Demonstrations and a deadly crackdown have shaken the nation since the military seized power in a coup on February 1, detaining and ousting the civilian leader, Aung San Suu Kyi. What was a restrained response by the military when initially confronted with peaceful street demonstrations, work stoppages and civil disobedience has escalated into a reign of terror to quash the pro-democracy movement known as the Spring Revolution. At the time of writing, more than 800 have died at the hands of military and police forces, many shot in the head; thousands have been injured, more than 4,000 protestors have been arrested, and some have been abducted.


Working as a freelance Burmese photojournalist, I have been documenting Myanmar’s Spring Revolution and the brutal crackdown by the military, doing so at great personal risk. Journalists have been pursued, more than 70 have been arrested, and some have been forced into exile. On the ground, we stopped wearing helmets marked “PRESS” when we realized soldiers were targeting photographers.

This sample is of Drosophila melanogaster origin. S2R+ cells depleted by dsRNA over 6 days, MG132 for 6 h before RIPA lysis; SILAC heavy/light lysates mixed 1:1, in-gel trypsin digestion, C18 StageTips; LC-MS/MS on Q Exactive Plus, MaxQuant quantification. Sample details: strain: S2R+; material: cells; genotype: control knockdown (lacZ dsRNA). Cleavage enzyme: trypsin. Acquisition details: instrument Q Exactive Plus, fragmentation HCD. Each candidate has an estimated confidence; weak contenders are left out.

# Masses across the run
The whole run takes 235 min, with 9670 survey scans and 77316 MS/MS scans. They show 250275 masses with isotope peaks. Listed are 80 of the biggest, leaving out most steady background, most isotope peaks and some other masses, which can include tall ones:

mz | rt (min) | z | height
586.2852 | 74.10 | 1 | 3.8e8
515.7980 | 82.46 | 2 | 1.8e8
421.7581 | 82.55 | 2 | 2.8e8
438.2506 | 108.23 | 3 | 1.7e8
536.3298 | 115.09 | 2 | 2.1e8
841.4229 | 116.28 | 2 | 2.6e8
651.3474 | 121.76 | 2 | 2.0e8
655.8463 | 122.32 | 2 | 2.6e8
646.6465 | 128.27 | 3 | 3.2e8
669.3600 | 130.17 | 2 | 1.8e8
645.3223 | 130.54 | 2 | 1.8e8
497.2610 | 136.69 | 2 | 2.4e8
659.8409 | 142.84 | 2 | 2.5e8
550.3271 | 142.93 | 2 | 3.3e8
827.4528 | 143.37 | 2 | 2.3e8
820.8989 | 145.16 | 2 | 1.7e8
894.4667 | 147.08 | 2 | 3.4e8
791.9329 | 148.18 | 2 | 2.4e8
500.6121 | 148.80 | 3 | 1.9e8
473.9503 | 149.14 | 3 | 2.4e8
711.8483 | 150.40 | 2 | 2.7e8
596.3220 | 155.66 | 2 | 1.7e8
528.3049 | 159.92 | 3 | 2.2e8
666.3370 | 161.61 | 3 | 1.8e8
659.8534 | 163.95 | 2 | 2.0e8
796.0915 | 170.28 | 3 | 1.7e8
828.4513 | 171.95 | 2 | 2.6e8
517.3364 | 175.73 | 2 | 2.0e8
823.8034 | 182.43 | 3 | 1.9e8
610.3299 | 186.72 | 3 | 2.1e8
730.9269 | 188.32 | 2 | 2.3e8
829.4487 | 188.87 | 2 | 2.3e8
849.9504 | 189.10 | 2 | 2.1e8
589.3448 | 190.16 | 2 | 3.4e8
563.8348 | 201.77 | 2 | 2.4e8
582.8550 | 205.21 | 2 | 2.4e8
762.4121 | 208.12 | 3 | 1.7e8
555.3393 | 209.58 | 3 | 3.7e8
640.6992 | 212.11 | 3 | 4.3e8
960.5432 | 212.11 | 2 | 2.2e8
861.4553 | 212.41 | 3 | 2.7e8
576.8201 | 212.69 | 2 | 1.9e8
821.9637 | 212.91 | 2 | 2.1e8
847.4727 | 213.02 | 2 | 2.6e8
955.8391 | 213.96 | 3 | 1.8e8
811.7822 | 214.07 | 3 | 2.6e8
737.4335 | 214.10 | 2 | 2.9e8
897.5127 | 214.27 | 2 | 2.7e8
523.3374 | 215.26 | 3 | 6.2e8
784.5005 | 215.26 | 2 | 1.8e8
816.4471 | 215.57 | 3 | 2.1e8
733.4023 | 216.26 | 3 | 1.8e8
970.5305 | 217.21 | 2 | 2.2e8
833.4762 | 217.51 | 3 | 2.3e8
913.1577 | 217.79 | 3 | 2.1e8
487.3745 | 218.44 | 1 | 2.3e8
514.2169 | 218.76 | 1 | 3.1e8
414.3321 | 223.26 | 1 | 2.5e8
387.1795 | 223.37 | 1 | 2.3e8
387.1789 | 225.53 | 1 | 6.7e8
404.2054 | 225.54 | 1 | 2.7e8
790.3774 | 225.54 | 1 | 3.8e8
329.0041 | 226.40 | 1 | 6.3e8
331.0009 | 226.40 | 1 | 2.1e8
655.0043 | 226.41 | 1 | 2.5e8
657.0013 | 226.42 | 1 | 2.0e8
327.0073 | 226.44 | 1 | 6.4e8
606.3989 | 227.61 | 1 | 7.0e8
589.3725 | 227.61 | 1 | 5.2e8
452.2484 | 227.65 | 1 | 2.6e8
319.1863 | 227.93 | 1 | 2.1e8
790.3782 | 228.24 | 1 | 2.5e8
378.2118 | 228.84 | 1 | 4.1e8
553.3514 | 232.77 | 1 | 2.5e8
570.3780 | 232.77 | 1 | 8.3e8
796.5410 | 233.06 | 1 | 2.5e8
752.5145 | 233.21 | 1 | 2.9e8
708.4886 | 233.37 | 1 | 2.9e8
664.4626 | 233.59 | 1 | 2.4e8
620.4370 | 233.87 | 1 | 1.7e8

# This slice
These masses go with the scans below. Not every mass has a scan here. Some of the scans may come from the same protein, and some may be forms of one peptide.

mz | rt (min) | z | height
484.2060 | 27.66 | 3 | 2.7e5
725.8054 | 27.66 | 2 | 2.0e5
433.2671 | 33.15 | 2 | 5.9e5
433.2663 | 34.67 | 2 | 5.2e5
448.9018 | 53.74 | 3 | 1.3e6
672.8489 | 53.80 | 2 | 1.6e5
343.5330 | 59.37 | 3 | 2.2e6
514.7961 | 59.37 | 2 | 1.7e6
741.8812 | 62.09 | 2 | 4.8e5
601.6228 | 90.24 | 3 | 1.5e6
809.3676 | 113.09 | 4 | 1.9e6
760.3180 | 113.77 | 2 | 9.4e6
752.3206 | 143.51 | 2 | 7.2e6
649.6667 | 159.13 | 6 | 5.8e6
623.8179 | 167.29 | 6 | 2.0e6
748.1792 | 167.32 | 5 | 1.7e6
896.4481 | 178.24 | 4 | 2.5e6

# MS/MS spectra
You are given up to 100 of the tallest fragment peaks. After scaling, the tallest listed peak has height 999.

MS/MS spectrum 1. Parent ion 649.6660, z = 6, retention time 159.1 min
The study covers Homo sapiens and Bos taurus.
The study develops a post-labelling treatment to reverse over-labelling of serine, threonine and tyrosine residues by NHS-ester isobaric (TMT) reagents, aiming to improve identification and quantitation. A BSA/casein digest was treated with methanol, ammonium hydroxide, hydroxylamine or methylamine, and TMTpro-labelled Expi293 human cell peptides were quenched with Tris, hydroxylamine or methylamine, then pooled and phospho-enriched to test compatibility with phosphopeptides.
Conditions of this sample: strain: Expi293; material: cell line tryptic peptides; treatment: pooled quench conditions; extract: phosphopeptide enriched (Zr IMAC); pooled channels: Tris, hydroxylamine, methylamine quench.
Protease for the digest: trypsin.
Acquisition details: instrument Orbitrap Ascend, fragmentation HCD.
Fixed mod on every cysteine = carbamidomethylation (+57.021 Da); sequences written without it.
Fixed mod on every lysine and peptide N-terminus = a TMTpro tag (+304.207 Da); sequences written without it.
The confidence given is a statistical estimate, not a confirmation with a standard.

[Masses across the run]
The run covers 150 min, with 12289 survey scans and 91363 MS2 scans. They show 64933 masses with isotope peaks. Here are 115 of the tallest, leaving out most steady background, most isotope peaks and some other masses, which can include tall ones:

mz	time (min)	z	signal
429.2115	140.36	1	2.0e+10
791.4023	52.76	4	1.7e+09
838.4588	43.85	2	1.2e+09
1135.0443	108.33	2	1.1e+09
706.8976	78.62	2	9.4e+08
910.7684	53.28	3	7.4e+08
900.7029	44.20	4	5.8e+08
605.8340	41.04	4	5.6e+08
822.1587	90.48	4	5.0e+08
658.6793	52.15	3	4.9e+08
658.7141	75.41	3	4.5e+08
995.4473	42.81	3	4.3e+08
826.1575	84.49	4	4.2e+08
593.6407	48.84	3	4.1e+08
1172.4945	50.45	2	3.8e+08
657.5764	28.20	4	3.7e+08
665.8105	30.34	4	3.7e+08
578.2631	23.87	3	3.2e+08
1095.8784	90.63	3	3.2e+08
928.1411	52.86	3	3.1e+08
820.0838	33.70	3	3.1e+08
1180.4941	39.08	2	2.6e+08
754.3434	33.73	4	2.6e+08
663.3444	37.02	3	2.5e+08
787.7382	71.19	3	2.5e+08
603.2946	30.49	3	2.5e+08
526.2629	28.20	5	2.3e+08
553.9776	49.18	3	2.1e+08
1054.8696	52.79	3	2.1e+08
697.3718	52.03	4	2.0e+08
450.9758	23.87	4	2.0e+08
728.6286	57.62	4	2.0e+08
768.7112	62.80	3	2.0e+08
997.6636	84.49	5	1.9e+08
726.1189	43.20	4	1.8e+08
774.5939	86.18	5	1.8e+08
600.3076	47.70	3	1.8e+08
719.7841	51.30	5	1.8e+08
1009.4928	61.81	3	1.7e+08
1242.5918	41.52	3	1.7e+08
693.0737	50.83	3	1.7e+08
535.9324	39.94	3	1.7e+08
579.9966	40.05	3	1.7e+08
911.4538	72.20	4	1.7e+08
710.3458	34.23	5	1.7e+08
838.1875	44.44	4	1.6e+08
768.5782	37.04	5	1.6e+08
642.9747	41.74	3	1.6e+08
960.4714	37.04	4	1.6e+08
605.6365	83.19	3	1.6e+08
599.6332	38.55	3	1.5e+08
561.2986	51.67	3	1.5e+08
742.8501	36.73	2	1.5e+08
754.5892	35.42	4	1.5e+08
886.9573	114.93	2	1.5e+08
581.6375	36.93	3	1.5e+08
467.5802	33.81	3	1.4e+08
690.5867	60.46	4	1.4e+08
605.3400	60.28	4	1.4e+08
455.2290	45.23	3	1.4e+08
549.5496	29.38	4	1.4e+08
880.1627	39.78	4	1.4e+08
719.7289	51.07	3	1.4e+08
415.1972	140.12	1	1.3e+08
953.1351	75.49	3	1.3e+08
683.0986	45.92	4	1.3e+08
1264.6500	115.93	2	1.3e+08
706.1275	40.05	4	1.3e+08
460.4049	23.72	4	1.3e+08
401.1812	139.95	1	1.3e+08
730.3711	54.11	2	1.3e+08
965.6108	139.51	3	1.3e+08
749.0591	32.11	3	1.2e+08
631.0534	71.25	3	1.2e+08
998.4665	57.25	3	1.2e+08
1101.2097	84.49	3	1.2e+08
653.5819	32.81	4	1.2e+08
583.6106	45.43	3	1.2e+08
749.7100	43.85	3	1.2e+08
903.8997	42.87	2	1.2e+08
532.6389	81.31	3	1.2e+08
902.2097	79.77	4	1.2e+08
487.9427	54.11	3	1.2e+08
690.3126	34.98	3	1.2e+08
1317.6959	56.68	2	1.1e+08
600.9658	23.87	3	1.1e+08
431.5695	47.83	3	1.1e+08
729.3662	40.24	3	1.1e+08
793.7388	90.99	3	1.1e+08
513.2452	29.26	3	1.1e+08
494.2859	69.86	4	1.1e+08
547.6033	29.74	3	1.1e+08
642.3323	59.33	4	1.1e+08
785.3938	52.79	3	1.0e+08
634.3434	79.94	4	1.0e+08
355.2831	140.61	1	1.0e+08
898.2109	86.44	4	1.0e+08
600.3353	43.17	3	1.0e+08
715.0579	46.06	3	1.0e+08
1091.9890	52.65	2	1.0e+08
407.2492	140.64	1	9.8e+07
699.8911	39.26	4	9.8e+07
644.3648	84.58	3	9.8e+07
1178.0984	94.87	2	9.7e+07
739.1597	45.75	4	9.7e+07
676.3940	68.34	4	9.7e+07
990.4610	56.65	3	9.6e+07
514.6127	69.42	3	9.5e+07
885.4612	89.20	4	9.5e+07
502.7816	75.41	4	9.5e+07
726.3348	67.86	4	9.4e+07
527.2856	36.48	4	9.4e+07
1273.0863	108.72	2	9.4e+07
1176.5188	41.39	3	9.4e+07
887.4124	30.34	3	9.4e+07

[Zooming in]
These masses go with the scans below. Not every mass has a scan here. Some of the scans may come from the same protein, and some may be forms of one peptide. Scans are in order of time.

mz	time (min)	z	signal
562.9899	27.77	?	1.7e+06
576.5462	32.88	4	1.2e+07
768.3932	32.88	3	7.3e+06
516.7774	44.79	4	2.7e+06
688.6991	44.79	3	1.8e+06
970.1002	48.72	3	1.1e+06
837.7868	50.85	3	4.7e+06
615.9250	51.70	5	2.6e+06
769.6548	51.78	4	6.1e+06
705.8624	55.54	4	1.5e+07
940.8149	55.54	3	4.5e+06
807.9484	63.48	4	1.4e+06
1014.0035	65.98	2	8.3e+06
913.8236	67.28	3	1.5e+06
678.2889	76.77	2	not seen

Since February 1, I have been on the streets every day, photographing protests and clashes, and have encountered many challenges, working in the midst of gunfire (both live rounds and rubber bullets), teargas and stun grenades, and have had to flee military and police forces, hiding in random apartments with the help of civilians, and moving from place to place in the evening to avoid night-time searches and arrests.

On the afternoon of March 31, as I got back to my car after photographing a group of peaceful protestors in downtown Yangon, two military vehicles attempted to arrest us; one of them rammed the car to stop me leaving, and soldiers pointed their guns at myself and the other reporters in the car. To my surprise, I managed to accelerate and get away before the soldiers had time to shoot.

I am still in Myanmar continuing my reporting, and must therefore remain anonymous for obvious security reasons.

Anonymous Photographer in Myanmar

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